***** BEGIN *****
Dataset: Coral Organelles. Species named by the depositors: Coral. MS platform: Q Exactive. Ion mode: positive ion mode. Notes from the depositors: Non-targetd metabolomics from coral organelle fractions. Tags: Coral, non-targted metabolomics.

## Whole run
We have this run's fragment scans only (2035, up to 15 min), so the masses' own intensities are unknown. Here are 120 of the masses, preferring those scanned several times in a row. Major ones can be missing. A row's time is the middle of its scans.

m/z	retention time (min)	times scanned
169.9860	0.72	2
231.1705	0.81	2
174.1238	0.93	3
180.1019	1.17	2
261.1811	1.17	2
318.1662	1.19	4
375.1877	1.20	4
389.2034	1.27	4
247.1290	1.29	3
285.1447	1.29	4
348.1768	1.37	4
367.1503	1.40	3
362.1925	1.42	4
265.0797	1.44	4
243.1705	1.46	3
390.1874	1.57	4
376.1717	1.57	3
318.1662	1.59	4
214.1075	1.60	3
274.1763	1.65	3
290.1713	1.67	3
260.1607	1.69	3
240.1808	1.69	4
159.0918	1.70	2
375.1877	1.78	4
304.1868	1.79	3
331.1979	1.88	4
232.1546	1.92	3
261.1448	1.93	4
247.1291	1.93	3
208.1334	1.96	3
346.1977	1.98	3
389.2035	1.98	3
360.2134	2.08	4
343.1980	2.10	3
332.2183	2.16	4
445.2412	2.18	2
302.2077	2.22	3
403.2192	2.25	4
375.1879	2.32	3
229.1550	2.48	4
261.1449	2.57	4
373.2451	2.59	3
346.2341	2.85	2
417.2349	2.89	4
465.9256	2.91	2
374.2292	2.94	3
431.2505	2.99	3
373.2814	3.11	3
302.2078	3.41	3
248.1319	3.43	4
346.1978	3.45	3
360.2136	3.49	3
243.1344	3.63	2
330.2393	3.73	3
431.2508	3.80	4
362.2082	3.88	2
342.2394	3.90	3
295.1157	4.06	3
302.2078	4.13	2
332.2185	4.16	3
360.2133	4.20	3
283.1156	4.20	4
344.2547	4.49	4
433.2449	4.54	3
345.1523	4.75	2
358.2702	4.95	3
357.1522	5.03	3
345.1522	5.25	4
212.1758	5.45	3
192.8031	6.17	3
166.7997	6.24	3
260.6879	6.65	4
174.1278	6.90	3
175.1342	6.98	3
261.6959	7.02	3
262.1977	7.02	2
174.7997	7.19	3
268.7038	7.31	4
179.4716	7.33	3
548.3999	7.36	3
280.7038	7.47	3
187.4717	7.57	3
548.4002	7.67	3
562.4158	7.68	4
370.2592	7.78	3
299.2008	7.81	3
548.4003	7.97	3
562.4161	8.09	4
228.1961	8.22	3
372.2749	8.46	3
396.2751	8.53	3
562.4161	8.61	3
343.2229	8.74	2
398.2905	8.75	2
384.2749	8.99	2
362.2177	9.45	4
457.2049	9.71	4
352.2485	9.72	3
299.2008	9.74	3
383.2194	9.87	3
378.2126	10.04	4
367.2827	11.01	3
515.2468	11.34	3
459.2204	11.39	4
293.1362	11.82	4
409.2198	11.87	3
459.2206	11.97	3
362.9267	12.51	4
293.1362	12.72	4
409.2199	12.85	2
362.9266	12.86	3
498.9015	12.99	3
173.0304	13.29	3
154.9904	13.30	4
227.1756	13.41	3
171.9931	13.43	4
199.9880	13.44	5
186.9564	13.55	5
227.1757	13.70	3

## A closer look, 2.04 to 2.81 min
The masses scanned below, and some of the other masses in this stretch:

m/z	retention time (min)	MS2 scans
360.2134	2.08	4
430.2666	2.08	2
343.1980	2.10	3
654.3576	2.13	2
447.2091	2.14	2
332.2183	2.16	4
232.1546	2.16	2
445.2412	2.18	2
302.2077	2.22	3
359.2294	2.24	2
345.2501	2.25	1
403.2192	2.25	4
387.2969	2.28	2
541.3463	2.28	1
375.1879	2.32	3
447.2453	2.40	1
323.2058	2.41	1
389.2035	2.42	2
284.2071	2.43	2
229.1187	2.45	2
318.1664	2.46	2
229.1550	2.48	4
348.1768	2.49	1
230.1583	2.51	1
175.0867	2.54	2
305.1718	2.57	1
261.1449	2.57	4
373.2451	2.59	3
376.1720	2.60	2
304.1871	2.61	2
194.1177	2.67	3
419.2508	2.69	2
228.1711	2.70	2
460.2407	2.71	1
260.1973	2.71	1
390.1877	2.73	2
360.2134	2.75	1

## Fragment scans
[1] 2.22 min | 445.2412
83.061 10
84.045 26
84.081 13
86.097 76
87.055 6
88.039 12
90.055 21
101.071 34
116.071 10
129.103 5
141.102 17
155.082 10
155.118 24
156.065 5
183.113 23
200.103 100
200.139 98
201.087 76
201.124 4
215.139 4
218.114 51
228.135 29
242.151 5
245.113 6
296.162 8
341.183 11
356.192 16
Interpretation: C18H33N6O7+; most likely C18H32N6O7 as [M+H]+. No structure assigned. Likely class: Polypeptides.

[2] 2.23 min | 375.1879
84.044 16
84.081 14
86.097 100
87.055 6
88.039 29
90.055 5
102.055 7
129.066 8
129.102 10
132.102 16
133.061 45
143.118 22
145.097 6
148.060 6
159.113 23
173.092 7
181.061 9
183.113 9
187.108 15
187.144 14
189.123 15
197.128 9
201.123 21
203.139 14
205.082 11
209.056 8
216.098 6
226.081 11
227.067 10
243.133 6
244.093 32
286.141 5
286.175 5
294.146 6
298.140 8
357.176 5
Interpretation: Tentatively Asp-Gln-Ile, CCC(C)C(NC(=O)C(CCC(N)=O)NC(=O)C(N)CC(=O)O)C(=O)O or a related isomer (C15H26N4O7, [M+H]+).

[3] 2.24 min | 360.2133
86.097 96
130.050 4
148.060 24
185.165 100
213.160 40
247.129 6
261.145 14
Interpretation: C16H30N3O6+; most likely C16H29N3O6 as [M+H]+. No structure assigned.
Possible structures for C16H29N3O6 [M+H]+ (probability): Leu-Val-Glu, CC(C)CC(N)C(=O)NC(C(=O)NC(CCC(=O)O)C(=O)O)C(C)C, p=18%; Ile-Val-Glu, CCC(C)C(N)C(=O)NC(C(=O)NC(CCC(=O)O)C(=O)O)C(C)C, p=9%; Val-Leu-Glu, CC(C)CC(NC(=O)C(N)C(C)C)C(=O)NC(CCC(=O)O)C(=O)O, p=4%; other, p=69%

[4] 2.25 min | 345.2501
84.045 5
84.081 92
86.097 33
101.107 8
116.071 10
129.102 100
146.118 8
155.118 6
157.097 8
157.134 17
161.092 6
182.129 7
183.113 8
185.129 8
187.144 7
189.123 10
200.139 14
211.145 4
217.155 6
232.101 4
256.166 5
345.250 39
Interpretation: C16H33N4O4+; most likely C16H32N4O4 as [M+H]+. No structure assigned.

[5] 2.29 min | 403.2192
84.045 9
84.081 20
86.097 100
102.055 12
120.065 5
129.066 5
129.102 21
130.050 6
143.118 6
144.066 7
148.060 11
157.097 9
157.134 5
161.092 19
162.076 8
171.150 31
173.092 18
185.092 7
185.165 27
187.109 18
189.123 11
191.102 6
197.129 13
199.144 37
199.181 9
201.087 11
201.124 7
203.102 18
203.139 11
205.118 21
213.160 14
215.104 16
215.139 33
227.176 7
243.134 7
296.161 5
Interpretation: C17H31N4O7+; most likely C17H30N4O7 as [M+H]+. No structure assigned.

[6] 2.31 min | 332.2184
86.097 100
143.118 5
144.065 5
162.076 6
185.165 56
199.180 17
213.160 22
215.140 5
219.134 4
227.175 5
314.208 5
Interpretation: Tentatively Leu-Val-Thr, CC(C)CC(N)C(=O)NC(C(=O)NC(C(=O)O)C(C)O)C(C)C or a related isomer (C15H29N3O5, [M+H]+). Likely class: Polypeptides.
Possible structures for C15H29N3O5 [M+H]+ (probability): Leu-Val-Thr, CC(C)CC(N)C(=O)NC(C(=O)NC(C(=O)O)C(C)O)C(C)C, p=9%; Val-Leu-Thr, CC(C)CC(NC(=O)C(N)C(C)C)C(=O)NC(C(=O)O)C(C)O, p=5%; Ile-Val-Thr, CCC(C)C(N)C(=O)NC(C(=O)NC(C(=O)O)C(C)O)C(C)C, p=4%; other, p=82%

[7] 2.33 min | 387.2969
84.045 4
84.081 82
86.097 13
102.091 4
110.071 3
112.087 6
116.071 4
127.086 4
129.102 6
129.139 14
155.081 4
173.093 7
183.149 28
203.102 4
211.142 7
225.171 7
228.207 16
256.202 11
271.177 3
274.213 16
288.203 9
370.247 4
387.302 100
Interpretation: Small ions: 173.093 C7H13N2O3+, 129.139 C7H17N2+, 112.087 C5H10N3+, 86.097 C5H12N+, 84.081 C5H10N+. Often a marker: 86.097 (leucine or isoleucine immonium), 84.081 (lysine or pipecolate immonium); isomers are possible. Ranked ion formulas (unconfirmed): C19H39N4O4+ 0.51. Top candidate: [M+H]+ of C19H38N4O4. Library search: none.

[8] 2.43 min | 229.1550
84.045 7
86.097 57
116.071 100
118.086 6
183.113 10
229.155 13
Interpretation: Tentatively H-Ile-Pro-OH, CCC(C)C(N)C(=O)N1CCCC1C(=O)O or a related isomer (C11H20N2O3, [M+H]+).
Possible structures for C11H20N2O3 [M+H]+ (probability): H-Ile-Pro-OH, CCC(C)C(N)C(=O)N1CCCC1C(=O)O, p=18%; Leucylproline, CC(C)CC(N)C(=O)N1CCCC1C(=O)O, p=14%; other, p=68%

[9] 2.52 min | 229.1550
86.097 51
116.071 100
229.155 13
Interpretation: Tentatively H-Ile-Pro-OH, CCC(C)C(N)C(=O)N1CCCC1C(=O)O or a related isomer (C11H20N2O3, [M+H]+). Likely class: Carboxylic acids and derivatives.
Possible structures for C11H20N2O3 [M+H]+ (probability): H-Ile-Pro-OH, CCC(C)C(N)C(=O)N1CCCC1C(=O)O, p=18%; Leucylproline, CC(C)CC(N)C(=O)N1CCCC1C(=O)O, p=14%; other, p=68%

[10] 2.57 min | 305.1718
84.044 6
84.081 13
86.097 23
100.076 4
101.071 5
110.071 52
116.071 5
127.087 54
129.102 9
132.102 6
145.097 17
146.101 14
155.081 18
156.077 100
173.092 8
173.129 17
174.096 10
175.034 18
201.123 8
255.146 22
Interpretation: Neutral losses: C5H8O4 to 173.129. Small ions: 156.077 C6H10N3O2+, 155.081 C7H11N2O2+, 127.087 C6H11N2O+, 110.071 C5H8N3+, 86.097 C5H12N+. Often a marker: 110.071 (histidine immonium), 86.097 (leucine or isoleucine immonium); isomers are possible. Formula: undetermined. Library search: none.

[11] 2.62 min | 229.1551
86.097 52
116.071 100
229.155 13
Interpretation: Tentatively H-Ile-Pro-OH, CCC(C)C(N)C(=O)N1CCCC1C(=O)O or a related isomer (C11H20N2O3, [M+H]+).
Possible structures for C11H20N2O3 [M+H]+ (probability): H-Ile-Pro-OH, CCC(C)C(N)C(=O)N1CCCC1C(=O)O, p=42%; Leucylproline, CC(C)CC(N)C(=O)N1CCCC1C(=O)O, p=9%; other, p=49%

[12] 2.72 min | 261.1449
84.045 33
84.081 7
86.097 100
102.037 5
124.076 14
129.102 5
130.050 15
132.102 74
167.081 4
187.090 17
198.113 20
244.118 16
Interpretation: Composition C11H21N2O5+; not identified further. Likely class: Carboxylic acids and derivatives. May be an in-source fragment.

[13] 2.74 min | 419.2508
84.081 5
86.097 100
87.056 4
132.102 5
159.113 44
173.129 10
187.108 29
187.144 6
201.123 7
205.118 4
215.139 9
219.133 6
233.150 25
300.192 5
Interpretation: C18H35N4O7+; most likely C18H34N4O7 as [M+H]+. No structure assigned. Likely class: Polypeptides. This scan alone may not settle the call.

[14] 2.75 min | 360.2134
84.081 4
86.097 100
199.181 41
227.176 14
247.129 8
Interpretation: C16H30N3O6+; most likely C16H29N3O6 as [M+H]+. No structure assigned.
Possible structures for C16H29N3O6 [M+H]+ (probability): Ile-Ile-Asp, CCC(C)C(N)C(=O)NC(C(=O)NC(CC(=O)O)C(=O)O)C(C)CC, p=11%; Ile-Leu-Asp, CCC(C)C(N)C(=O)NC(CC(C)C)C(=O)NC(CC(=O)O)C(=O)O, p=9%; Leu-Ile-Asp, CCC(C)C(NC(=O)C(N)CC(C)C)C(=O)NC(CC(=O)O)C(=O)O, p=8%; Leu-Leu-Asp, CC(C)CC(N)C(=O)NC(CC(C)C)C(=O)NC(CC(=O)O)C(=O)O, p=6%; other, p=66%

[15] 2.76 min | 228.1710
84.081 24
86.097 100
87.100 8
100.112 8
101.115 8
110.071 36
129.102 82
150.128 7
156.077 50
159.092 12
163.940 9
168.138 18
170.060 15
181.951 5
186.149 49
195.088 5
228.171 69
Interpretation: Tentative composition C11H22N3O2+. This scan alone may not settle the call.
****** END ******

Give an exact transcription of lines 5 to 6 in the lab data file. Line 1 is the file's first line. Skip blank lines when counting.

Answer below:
169.9860	0.72	2
231.1705	0.81	2